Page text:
On May 8, Peter Augustine Lawler picked up the phone. I had called to interview him about the role of quarterly journals in shaping the conservative mind. National Affairs, the quarterly captained by Yuval Levin, had served as the de facto flagship for a policy-minded “reform conservatism” during the Obama years. A new journal, American Affairs, had just launched as an interpreter of the resurgent populism and revolt against liberal verities that had marked the 2016 election. But quarterlies of unusual significance were not a new phenomenon for American conservatives: after all, Russell Kirk had founded one, this one, sixty years ago. Now Peter Lawler was its editor, and I was eager to speak to him.

Peter’s first issue had already made a splash. When I interviewed a leading policy theorist at a center-left think tank in Washington, D.C., a few weeks earlier, he had the new Modern Age open on his desk. It was not to his taste—but he read it. Peter’s plan to extend the reach of Modern Age was working. (He had solid foundations on which to build, of course: R. V. Young, his predecessor, had extended the best traditions of this journal even while giving it renewed currency. All this was in keeping with the original vision of Russell Kirk, who imagined a journal that would unite the timeless with the immediate, as the name Modern Age suggests.)

I expected my talk with Peter to last mere minutes. Instead we spoke for more than an hour and a half. His ideas for Modern Age were farsighted and fascinating. He outlined to me forthcoming symposia on the crisis of Europe and new developments in American constitutionalism, among other themes he intended the journal to explore. I was excited to see these future issues—and to contribute to them, as Peter kindly asked me to do. Two weeks after we spoke, I wrote to him about the essay I was preparing and suggested other authors and topics I thought he would like to have in Modern Age. When Peter did not write back, I assumed he was busy. To my shock and sorrow, I learned the next day that he had died.

In the weeks that followed, a swift but careful search for the next editor of Modern Age took place. At the end of it, I was asked to step into the role that had been so tragically left vacant. It is a task I take up with humility but also great joy at being able to see through some of the plans that Peter set in motion, before leading the journal further onward. This issue is a testament to just how farsighted Peter’s outlook was. Before Alec Ryrie’s Protestants: The Faith That Made the Modern World became one of the most acclaimed works of history in this, the five hundredth year of the Reformation, Peter had commissioned Professor Ryrie to write about the topic for Modern Age. He also brought in Timothy George, one of the most distinguished Protestant thinkers in America, to write about Martin Luther. With Hunter Baker’s provocative essay on Christian Democracy and a penetrating look at the politics of C. S. Lewis by Justin Dyer and Micah Watson, a brilliant symposium on Christian politics, past and present, was at the ready.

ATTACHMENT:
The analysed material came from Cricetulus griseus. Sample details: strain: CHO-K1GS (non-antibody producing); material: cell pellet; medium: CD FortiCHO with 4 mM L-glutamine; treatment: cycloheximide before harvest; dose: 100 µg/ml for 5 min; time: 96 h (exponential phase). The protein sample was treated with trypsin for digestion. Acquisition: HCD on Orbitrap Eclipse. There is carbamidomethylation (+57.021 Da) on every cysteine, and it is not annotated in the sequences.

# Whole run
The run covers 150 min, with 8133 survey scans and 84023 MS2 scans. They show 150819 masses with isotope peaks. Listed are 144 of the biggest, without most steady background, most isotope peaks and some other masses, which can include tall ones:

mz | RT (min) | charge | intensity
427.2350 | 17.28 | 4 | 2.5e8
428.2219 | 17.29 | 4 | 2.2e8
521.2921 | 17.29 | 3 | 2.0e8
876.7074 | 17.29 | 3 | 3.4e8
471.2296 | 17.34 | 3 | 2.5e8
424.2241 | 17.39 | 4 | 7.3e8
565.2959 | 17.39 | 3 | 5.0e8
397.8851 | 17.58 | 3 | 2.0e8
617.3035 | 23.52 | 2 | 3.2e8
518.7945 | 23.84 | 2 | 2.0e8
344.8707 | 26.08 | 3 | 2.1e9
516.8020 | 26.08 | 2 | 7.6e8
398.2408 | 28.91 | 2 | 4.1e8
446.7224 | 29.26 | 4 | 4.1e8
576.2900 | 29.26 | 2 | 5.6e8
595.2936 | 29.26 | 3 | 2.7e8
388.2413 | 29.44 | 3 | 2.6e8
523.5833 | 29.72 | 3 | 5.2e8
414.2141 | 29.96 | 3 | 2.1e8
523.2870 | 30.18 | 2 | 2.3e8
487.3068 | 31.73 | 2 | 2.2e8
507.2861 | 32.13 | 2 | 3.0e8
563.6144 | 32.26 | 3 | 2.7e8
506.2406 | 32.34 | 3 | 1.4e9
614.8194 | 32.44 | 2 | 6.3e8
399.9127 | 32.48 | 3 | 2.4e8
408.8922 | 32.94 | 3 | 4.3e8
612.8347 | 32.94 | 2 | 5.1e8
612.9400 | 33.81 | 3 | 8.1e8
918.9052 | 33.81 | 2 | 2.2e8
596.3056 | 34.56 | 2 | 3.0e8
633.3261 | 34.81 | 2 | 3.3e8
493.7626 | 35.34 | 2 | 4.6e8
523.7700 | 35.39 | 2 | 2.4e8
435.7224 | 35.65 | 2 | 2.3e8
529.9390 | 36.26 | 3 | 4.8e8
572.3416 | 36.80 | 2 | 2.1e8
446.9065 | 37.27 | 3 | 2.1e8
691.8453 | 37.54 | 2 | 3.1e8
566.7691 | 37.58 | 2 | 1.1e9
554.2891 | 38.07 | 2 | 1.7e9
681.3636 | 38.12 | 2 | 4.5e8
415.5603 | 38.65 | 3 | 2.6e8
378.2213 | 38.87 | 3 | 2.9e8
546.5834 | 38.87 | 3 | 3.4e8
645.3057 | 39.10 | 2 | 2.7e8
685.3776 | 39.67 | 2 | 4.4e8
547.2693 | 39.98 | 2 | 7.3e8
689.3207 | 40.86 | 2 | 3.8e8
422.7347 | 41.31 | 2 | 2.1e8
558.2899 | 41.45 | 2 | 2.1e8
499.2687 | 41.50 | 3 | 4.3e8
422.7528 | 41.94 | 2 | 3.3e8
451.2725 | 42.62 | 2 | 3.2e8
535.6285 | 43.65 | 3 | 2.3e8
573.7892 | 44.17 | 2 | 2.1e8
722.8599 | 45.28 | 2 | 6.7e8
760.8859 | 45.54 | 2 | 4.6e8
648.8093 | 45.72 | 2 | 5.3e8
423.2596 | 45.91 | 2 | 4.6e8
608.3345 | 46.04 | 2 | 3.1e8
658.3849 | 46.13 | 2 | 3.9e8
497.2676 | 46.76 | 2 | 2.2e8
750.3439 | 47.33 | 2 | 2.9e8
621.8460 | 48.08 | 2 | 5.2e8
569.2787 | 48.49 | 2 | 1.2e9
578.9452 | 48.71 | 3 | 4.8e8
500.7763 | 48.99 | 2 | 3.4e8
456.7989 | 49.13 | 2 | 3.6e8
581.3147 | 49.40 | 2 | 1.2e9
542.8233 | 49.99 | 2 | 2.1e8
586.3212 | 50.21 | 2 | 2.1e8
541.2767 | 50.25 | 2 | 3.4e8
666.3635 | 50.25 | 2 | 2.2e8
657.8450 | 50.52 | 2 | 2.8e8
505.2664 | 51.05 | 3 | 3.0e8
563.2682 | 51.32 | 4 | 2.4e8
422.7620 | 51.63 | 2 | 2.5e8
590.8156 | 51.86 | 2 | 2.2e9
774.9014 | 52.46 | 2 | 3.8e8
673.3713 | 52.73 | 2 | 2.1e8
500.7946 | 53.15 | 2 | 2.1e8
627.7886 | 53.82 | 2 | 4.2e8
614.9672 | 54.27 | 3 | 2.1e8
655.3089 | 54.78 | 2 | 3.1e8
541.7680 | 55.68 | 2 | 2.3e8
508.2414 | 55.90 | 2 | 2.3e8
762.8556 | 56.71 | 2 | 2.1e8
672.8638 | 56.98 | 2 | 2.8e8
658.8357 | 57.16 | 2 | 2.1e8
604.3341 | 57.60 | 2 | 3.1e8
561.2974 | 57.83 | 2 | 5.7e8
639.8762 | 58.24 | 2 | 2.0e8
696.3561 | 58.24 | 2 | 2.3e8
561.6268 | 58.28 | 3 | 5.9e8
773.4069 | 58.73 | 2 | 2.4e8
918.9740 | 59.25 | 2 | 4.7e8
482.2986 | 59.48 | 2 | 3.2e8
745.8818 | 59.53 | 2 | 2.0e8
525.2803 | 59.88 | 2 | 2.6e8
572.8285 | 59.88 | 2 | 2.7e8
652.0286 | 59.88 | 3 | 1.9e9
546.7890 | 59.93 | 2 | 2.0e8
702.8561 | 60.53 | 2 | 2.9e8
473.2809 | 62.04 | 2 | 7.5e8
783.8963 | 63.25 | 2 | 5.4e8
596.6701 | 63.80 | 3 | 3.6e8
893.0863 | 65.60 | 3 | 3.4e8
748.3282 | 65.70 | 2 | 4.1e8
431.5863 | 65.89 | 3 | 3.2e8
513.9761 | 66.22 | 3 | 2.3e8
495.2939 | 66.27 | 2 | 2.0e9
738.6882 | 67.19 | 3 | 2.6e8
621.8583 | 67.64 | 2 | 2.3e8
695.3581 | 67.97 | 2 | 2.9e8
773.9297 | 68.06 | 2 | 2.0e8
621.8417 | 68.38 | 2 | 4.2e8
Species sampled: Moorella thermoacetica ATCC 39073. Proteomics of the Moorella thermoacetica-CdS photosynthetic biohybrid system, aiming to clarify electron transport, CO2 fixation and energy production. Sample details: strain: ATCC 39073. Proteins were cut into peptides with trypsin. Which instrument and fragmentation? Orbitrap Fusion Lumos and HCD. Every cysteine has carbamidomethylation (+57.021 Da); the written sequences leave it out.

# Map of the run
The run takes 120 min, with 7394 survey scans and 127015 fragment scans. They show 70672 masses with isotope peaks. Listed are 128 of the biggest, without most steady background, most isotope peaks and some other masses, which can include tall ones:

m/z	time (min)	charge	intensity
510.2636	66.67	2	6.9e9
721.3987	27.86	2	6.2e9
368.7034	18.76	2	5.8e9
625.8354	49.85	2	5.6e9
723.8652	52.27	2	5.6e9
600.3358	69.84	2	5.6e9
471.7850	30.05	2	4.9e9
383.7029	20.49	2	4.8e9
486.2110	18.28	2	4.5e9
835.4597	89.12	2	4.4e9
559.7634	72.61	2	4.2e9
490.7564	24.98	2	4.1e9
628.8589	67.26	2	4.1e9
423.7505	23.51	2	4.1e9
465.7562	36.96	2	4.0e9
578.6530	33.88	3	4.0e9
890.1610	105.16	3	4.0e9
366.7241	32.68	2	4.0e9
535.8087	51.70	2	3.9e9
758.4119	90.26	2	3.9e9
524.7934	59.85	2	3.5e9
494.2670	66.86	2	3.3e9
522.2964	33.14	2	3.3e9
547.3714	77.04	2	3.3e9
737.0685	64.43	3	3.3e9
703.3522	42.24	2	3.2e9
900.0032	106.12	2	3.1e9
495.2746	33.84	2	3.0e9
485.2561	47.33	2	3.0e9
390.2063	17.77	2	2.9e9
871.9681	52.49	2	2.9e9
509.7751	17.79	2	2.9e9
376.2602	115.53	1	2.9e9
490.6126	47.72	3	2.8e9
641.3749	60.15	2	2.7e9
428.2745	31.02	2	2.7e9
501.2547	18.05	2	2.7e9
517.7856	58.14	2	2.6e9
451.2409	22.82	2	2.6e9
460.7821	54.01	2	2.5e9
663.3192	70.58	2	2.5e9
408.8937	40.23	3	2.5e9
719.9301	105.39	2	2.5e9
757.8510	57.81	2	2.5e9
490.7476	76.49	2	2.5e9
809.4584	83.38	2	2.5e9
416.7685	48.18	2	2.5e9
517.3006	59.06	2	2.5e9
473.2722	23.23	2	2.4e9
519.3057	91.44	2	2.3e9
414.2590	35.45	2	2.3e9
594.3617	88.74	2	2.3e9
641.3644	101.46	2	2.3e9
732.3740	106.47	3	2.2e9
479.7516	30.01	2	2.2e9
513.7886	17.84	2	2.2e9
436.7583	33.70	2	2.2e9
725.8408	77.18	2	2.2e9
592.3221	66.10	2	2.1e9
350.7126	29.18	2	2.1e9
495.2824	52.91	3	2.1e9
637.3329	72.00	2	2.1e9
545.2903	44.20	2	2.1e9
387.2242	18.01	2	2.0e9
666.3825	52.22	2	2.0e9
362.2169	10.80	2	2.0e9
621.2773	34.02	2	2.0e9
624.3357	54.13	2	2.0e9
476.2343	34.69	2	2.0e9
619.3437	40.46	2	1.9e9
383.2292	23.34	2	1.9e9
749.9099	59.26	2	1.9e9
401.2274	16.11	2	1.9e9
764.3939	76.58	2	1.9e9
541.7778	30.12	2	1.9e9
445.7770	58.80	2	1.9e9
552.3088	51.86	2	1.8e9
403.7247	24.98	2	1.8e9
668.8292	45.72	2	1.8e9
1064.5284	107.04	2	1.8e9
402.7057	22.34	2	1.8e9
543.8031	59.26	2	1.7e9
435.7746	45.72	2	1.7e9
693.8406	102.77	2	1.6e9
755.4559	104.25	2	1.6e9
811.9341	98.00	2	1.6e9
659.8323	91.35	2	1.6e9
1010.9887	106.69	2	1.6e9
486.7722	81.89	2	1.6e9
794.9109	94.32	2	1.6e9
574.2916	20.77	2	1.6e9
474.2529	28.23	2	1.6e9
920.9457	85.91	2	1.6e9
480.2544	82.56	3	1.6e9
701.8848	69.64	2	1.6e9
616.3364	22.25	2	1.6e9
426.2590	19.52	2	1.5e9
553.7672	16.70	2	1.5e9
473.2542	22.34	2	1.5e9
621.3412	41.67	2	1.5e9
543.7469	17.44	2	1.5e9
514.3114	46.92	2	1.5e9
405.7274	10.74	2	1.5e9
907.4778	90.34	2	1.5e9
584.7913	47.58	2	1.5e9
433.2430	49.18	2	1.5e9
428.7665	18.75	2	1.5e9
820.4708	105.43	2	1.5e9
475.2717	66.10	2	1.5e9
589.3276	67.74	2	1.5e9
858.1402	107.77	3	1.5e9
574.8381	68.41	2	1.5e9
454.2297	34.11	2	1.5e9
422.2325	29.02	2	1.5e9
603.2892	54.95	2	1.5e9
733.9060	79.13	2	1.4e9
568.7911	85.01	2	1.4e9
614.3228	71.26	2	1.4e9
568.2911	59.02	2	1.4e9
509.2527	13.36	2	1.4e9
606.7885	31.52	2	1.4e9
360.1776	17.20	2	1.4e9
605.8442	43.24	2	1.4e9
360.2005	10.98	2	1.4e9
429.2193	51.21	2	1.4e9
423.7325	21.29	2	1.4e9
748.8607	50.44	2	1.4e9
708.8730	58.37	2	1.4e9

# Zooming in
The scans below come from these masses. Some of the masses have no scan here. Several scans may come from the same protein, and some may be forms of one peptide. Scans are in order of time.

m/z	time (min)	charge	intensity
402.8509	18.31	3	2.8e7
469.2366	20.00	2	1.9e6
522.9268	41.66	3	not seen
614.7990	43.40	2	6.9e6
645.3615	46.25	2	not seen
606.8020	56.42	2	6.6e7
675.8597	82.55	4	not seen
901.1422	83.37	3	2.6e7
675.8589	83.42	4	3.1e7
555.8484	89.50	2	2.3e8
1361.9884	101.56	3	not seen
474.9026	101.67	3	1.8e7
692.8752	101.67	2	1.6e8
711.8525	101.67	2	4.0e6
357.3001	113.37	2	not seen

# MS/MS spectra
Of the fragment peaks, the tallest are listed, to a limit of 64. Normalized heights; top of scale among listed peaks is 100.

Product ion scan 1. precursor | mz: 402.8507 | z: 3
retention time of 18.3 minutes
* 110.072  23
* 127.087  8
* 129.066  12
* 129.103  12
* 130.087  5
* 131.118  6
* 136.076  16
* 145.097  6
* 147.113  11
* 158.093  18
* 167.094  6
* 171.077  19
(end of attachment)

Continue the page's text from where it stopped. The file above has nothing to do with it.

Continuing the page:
Ably assisting Peter all along have been our managing editor, Anthony Sacramone; our poetry editor, James Matthew Wilson; and our literary editor, Samuel Goldman. This issue, a fall books showcase, highlights Sam’s work in identifying many of the most important, and sometimes overlooked, books of 2017. In one case, the book’s importance lies in its pernicious character: as Phillip Magness brilliantly shows through archival research, Nancy MacLean’s Democracy in Chains is a work of horrific scholarly misjudgment, to say the very least.

To bridge our Christianity symposium and the special books section we have Lee Edwards’s essay on how Russell Kirk wrote the classic that helped give modern conservatives their name (and reclaim their tradition), The Conservative Mind.

Peter Lawler’s plans will come to further fruition with our next issue, which will examine recent European thought and American constitutionalism after Obergefell. With the Spring 2018 issue, my own tenure will begin in earnest—guided, however, by the standards that Peter raised aloft.

Daniel McCarthy is the editor in chief of Modern Age.